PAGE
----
Robert D. Kaplan has made a name for himself by traveling to the world's most uncomfortable and dangerous places and returning with hair-raising predictions of impending military and/or political chaos in the countries he visited.
He was on the money in his book Balkan Ghosts, which foresaw a violent rift along ethnic lines in Yugoslavia, and may yet be proven correct in his assessments of political meltdown in West Africa, Pakistan and Indonesia in The Coming Anarchy and To the Ends of the Earth.
With his latest book Warrior Politics: Why Leadership Requires a Pagan Ethos, Kaplan breaks the pattern of travel writing coupled with political reportage and stays home to delve into the territory of political science and military history. These are areas in which Kaplan admits to being a layman and that don't permit the trenchant personal observations that made his previous books so compelling.
For this reason Warrior Politics starts out promising with a chapter that echoes his more travel-based books, but then fizzles as Kaplan attempts in some 200 pages to formulate a guideline for foreign policy based on the wisdom of Livy, Thucydides, Sun-tzu (孫子), Machiavelli and Hobbes, among others.
Nevertheless, Kaplan's main premise that the great minds of antiquity should be the guiding lights to policy making in the contemporary world is a fascinating one and one that seems well grounded.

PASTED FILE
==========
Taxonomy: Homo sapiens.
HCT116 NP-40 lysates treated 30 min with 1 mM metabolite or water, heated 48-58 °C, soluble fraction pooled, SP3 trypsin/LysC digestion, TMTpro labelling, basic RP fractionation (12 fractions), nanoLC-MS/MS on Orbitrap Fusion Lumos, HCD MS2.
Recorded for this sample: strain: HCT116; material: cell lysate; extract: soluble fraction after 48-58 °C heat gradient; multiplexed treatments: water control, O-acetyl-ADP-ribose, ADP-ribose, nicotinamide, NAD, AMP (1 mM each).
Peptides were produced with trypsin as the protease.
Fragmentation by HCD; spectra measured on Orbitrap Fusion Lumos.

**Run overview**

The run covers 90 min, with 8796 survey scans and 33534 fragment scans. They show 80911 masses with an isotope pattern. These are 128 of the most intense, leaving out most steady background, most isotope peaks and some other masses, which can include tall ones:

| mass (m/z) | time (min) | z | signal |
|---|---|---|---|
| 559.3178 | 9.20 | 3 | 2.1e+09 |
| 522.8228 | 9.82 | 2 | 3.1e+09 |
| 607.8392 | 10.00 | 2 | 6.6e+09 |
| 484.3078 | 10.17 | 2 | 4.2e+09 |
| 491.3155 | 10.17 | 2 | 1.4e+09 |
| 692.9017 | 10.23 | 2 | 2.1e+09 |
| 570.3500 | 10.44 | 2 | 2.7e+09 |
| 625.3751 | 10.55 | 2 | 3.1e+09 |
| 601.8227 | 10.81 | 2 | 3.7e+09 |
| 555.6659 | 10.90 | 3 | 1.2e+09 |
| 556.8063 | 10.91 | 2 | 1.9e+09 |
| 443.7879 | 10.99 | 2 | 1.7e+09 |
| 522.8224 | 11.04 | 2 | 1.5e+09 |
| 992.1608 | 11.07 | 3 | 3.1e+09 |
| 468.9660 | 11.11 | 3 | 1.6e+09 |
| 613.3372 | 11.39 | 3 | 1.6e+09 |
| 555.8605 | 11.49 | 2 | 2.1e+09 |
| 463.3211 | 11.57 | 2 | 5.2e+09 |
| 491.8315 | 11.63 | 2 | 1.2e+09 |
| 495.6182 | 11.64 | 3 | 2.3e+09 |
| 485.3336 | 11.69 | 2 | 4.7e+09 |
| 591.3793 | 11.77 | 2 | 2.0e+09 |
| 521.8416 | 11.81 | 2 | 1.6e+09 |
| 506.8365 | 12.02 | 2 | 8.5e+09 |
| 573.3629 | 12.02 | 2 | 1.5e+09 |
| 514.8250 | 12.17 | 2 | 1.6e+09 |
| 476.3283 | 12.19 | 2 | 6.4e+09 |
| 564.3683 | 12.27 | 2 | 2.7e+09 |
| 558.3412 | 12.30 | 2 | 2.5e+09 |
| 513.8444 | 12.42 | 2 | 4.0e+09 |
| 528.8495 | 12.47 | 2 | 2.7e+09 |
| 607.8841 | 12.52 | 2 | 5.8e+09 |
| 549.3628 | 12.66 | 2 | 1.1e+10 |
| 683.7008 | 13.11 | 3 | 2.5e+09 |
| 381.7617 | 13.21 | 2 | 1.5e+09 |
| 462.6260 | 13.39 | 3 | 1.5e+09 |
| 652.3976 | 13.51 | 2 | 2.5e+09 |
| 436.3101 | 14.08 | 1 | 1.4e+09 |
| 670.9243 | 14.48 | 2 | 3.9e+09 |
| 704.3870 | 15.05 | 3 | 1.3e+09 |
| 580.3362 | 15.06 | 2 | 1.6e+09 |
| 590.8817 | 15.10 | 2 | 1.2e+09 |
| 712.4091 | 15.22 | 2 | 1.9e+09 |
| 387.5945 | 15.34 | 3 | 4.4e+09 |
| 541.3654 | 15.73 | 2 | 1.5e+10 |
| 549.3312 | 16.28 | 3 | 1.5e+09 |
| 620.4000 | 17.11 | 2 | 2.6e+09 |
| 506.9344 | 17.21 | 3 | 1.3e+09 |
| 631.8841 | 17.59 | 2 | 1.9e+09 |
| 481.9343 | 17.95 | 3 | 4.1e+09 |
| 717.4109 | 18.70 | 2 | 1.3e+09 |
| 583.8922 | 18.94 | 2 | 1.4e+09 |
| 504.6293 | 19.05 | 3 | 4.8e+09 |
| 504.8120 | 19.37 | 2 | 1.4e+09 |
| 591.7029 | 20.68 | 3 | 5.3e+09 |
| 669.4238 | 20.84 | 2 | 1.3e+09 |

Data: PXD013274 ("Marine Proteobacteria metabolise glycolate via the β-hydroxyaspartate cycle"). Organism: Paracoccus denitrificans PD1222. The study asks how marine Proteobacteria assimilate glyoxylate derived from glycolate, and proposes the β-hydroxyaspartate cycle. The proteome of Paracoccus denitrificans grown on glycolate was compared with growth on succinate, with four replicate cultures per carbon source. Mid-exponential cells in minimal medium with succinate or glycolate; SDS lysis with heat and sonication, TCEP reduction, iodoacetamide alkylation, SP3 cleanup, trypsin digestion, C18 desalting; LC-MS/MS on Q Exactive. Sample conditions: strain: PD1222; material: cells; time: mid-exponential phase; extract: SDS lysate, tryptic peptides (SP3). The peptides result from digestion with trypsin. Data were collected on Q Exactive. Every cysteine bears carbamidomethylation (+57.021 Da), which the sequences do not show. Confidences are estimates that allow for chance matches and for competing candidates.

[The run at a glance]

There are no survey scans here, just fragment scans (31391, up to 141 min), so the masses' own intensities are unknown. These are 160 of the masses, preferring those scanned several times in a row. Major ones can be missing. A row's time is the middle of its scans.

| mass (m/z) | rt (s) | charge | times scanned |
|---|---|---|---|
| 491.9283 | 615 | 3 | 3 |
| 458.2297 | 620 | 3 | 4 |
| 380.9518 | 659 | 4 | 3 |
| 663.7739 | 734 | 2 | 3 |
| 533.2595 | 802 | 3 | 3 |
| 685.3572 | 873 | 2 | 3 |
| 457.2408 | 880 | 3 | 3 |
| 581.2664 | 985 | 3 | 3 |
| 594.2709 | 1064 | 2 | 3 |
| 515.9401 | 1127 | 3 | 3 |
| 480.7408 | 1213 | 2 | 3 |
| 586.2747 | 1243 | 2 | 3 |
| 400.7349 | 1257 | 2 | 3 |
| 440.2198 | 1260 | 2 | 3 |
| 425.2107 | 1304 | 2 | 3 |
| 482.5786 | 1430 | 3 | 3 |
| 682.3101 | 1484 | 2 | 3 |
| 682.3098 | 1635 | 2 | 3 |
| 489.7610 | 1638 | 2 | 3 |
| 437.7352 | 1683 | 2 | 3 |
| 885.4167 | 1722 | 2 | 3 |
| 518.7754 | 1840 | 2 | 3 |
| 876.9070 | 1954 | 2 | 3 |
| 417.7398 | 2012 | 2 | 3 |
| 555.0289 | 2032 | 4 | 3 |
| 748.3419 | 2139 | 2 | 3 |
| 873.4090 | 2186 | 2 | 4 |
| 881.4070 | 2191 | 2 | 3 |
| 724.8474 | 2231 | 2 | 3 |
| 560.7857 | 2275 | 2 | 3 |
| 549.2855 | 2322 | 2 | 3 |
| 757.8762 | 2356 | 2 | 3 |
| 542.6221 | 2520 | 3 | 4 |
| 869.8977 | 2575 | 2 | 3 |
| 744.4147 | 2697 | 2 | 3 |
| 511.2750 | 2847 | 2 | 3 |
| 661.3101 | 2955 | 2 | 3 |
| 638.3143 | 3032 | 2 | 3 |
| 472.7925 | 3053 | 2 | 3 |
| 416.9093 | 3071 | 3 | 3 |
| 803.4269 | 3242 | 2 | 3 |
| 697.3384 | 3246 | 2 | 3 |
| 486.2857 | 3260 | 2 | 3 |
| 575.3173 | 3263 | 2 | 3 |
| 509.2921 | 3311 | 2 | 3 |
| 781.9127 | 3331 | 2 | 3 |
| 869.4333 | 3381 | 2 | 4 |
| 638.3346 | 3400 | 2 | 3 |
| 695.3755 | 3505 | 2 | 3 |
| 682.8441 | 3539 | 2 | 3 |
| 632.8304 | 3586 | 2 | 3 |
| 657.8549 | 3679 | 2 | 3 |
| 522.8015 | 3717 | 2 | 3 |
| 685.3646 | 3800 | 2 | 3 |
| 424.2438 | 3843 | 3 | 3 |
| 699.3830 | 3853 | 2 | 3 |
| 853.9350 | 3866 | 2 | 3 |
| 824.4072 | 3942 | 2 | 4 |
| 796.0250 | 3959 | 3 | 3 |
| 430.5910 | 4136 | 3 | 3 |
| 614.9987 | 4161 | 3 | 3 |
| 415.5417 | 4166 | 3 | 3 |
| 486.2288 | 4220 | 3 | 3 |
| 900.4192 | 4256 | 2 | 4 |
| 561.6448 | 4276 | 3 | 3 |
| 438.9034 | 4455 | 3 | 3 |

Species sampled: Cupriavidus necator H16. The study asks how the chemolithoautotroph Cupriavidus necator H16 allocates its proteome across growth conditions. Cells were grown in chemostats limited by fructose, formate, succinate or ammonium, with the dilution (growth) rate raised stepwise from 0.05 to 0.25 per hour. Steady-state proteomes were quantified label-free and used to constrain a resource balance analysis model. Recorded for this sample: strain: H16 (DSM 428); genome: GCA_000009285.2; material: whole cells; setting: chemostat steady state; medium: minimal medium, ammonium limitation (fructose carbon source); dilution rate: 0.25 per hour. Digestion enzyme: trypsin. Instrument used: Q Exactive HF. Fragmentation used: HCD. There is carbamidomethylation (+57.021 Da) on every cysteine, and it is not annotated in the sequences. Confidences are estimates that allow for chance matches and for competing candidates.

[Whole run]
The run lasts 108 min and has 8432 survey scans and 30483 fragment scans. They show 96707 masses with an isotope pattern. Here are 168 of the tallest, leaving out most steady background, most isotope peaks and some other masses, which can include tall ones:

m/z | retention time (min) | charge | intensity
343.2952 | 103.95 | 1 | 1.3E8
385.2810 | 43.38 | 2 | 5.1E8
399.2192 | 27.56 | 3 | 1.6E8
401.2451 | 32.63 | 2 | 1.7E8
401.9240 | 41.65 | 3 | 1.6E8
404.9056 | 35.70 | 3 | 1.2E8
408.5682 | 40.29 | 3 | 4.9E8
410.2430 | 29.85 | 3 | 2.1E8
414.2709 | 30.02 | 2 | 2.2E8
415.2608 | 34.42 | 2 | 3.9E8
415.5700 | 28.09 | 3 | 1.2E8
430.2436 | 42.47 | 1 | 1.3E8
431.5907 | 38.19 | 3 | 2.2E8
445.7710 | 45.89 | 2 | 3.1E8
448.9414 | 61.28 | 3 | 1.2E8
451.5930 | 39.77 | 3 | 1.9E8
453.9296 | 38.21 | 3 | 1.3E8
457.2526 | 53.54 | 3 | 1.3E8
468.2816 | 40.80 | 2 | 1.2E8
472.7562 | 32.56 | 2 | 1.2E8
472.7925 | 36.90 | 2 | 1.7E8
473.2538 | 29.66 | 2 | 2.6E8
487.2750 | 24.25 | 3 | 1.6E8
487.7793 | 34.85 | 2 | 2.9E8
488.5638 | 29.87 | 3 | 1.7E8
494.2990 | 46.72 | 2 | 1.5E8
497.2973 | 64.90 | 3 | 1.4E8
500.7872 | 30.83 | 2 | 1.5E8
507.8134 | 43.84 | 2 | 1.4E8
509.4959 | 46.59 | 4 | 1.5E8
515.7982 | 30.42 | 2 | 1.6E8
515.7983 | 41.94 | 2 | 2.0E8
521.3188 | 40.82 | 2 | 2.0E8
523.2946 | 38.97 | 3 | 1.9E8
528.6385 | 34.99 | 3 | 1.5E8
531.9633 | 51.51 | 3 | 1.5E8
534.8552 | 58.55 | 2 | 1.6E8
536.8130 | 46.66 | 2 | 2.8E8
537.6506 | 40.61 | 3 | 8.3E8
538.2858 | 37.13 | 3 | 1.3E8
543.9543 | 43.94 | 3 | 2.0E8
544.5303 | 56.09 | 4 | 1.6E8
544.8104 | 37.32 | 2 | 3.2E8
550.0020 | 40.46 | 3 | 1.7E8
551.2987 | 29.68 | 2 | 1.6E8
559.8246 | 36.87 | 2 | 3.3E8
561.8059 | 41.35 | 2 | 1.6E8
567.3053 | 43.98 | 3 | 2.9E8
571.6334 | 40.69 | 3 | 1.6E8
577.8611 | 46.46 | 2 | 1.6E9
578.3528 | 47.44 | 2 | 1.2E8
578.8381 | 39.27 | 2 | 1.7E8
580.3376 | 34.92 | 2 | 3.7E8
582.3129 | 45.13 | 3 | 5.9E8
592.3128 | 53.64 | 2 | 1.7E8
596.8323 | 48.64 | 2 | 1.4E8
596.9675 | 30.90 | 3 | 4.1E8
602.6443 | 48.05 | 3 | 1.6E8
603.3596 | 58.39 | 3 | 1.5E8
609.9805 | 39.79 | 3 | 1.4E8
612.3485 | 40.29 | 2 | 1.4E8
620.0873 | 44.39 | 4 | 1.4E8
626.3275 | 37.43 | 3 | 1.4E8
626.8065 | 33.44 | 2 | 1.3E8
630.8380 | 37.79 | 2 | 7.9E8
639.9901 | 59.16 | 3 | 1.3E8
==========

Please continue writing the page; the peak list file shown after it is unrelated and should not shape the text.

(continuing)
Kaplan writes: "As future crises arrive in steep waves, our leaders will realize that the world is not `modern' or `postmodern,' but only a continuation of the `ancient': A world that, despite its technologies, the best Chinese, Greek and Roman philosophers might have been able to cope with."
By Robert D. Kaplan
The ancient world, as Kaplan describes it, was a nasty and brutish place where only the strong survived. Summarizing Hobbes, he writes: "Altruism is unnatural, human beings are rapacious, the struggle of every man against every other is the natural condition of humanity, and reason is usually impotent against passion." True leadership then requires the measured and "self-interested" application of power and a policy's moral value will be judged according to its consequences not its intentions.
Though this sounds dangerously close to an apology for warmongering and the forceful spread of democracy and American values, Kaplan cautions against this trend. He draws a line between widening US power and exporting its system. To make his point, he quotes Sun-tzu: "The side that knows when to fight and when not will take the victory. There are roadways not to be traveled, armies not to be attacked, walled cities not to be assaulted." A war over human rights, for example, may be a fight not worth fighting.
What Kaplan warns against is the strain of idealism, rooted in the Judeo-Christian tradition, that dominated liberal thinking at the end of the Cold War that would pin its hopes on democracy and free markets as a panacea for the developing world.
Herein lies the crux of Kaplan's world view: that beyond the small group of countries that play by the rules of international law and trade, lawlessness prevails and what motivates and influences people is raw power. To deal with the groups or countries that will doubtless be nipping at the heels of the family of democratic nations in the coming century, Kaplan favors wielding a big stick.